My mother dosed her family with generous amounts of dandelion greens as soon as she discovered their bright leaves poking up through the thatch of the back lawn.
One of nine children growing up during the Depression on a Vermont dairy farm, Mom regaled us with many stories of the wild-food foraging that supplemented the self-reliant family diet. Dandelions, the first fresh greens of spring, ranked high on her list of important foraged foods.
I inherited my mother’s dandelion fork, a simple wooden-handled tool with a steel shaft and a short, sharp fork at one end. Though sadly I misplaced the fork and bought a new one (much inferior), I continue her tradition.
Native to Eurasia, this humble member of the aster family (Taraxacum officinale) has traveled far and wide. Cultures around the world have used every part of the dandelion both as nutritious food and powerful medicine.
One of the plant’s common names for dandelion in French names--pissenlit (pee-the-bed)--attests to dandelion’s use in traditional healing cultures as a valuable diuretic agent (rich in potassium).
Get’em while they’re young
The trick to enjoying dandelion greens? Harvest them young with their underground crowns attached, and clean them well. Choose a spot that hasn’t been sprayed or fertilized with agricultural chemicals or frequented by pets.
Harvest the spiky greens and their pale below-ground crowns (which taste like artichoke hearts) as soon as you detect the tiny spiked leaves poking forth. Harvest the greens until the blossoms open (the unopened buds are yummy), after which the leaves become too bitter for most palates.
Angle your “weeding fork” fork down about an inch into the soil below the rosette of three-to-six-inch greens, and sever the crown where it joins the root. Then pull the entire rosette from the ground. Shake it free of dirt, and remove as many of last year’s slimy leaves as possible.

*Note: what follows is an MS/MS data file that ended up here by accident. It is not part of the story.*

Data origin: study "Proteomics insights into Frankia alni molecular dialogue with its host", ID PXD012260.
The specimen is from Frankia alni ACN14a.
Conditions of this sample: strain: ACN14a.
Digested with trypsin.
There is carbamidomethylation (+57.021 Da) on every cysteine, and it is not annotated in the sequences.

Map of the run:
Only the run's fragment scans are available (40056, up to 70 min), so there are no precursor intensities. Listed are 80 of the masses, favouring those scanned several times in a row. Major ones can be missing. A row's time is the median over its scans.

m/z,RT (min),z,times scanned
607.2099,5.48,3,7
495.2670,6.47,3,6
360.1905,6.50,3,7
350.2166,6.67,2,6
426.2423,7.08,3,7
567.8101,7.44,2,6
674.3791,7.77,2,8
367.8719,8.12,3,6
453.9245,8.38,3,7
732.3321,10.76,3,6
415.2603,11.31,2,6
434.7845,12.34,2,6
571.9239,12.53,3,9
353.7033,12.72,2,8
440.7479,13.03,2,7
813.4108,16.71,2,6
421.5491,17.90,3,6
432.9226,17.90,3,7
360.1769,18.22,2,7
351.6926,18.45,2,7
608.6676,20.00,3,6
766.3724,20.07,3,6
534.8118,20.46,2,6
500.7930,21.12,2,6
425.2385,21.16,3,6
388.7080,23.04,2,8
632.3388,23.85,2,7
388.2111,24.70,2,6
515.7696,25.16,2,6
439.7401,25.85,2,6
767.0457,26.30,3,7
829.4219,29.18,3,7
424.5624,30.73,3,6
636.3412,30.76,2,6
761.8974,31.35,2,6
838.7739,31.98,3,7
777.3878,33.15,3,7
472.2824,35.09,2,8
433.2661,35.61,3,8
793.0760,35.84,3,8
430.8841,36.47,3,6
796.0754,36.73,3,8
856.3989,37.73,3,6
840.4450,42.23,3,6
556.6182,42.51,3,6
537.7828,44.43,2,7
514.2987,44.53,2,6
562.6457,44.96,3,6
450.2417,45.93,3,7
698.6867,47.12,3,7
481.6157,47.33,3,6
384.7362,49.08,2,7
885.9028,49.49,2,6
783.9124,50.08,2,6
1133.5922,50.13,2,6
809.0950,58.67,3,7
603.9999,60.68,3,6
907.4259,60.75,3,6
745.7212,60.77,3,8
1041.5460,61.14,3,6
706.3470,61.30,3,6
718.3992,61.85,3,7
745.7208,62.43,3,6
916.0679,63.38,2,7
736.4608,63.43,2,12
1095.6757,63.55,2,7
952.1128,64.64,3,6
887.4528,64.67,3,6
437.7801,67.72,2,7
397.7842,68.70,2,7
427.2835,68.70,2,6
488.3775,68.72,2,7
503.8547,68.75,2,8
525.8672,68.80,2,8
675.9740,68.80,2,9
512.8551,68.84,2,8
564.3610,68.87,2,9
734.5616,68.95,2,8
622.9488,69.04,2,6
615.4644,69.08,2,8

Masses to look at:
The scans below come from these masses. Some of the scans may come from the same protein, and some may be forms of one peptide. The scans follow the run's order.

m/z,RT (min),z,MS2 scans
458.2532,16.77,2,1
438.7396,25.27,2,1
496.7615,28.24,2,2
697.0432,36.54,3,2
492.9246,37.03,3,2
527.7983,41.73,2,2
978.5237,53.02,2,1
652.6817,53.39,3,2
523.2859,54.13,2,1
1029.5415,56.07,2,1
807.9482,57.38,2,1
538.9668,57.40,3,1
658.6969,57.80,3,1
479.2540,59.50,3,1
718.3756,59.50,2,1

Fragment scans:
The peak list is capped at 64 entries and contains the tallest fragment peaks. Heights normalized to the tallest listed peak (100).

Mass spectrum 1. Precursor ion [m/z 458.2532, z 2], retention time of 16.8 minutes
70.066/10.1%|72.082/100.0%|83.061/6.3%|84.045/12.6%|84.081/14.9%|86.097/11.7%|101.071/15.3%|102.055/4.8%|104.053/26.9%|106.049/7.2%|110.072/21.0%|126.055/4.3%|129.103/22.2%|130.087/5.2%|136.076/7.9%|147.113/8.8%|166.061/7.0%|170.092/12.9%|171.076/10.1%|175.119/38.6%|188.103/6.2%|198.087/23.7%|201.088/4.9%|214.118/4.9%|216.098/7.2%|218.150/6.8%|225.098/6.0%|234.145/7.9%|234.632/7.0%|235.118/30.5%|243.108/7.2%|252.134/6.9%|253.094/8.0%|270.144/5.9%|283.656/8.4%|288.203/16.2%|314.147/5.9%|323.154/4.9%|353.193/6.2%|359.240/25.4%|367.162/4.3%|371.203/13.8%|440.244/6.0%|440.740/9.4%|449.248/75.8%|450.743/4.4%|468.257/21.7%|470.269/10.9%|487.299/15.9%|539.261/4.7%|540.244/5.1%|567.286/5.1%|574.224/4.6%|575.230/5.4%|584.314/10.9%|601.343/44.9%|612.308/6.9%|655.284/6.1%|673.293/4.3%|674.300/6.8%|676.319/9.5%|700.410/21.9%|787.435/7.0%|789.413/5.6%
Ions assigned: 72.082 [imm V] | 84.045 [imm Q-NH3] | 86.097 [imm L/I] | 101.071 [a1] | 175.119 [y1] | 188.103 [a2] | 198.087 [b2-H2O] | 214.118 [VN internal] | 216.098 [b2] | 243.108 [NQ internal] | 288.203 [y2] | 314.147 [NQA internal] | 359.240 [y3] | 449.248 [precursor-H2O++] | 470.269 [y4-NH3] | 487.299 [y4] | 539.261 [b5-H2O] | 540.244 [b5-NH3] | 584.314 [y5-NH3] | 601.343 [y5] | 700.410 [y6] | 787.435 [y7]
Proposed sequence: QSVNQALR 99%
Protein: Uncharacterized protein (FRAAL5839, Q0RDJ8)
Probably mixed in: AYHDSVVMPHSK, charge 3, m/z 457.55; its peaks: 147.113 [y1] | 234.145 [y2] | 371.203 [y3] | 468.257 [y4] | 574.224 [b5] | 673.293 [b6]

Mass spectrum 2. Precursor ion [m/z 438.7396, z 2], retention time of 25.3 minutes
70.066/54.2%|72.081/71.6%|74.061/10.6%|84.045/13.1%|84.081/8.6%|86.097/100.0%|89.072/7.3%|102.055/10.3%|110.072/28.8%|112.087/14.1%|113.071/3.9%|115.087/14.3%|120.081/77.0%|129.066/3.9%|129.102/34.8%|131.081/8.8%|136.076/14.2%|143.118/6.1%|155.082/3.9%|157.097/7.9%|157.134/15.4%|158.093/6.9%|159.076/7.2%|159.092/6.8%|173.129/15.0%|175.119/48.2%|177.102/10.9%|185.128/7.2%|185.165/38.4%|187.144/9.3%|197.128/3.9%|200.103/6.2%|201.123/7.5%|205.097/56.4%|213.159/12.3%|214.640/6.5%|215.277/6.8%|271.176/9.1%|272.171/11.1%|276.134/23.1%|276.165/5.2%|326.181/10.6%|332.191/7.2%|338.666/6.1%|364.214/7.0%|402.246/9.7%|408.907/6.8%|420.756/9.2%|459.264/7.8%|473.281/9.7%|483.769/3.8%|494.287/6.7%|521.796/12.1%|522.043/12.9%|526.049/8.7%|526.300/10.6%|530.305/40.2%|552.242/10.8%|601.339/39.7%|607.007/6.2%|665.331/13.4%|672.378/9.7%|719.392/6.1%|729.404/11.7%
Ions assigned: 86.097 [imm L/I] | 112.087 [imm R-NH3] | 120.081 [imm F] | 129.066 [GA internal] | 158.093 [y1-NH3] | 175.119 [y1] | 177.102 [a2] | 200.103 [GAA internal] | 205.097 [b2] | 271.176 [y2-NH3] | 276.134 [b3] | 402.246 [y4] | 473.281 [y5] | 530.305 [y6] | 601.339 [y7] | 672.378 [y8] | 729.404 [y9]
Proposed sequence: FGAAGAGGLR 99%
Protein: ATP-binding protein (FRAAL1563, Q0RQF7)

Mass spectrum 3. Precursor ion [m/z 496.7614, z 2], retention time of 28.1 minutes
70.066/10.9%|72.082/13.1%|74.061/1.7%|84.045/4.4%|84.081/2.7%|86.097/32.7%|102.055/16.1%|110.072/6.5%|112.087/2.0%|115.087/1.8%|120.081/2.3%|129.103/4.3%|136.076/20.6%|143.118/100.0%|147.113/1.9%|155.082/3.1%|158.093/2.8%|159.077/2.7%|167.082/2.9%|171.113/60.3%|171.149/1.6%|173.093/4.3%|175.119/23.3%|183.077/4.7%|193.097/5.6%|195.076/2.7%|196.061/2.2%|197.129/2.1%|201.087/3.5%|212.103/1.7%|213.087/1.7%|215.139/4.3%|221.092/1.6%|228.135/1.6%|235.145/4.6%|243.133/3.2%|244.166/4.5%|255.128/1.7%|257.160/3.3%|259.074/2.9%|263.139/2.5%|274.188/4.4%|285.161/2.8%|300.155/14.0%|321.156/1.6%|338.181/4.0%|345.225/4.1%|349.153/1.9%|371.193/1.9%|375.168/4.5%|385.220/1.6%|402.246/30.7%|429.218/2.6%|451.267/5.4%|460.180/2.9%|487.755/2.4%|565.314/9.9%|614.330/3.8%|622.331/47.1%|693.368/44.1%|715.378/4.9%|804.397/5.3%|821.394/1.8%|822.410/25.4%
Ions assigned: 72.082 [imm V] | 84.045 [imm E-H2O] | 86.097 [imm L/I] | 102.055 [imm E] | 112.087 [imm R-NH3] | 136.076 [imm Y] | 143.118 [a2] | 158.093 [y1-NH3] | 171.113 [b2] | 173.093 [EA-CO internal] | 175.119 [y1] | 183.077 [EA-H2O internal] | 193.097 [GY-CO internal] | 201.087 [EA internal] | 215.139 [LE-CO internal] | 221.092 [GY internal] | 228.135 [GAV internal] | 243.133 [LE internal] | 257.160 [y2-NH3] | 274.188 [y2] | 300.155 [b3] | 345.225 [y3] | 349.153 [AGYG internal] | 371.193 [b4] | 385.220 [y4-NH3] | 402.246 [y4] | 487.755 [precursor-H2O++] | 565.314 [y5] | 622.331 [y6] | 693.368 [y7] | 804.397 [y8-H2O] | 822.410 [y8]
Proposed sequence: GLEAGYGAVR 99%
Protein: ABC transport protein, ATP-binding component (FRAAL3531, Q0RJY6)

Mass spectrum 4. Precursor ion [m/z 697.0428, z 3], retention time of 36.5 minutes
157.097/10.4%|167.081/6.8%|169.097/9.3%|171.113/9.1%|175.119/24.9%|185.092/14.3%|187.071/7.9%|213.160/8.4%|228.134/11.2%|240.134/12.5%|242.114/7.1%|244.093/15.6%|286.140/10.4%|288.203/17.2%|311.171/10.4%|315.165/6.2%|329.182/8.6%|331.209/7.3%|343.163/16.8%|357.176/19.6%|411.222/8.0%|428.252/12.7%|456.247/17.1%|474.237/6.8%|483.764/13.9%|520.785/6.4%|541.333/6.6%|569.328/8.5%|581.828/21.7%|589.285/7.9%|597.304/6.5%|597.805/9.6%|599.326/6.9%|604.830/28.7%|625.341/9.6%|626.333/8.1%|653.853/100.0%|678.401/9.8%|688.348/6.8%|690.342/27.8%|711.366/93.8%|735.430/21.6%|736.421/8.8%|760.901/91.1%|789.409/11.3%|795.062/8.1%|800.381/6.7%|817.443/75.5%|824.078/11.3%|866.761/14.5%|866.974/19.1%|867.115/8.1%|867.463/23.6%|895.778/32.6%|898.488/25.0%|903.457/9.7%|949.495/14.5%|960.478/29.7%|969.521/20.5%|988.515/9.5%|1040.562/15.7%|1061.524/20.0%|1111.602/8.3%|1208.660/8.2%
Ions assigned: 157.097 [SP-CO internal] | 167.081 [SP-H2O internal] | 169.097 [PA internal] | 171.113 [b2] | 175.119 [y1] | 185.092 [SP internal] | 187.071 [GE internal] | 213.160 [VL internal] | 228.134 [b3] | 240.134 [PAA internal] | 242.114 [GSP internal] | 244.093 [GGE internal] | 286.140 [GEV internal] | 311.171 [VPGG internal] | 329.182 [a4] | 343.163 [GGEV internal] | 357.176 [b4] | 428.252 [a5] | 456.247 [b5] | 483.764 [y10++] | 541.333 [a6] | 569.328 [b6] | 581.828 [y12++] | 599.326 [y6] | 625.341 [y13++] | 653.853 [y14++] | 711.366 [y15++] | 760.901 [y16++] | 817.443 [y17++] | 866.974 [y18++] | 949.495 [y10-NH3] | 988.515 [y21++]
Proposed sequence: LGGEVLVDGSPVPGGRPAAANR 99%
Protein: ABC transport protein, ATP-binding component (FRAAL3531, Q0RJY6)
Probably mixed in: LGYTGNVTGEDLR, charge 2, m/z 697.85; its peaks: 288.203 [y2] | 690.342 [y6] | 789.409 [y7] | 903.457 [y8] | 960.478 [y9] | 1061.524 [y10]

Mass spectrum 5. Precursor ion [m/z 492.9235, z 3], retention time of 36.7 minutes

Pay rigorous attention to cleaning the grit and debris from inside the tightly formed crown. Swish the greens around in a deep pan through several changes of water. Then cut open the crowns without severing the leaves, and scrape debris from each rosette before submerging the greens for a final rinse.
Although I add the tiniest dandelion greens to fresh salads, I like them best cooked with a couple of onions. I saute chopped onions (and maybe a little garlic) in a bit of olive oil until they become translucent, then add the greens with a little rinse water clinging to them and steam until the greens are soft.
I also add dandelions to a spring-tonic soup that could include young nettles, parsley, spinach, kale, and chard cooked in well-seasoned chicken broth.
Also, a strong tea of dandelion blossoms used as a hair rinse adds shine and highlights to blond hair.
Even as a weed, dandelion delivers
The deep perennial taproots forage minerals and make them available for shallower-rooted crops. (Don’t let too many get started, though, and pull the blossoms off in the vegetable garden.)
In a lawn or field, the bright yellow flowers attract pollinators to the spring garden and provide an important early nectar source for many butterflies.
Note: Make sure you can identify dandelions with certainty before you harvest them. If you’ve never eaten dandelions, prepare and eat a small amount before you begin harvesting in earnest.
Margaret Boyles lives in a wood-heated house in central New Hampshire. She grows vegetables, eats weeds, keeps chickens, swims in a backyard pond in summer, snowshoes in the surrounding woods in winter, and commutes by bike whenever possible.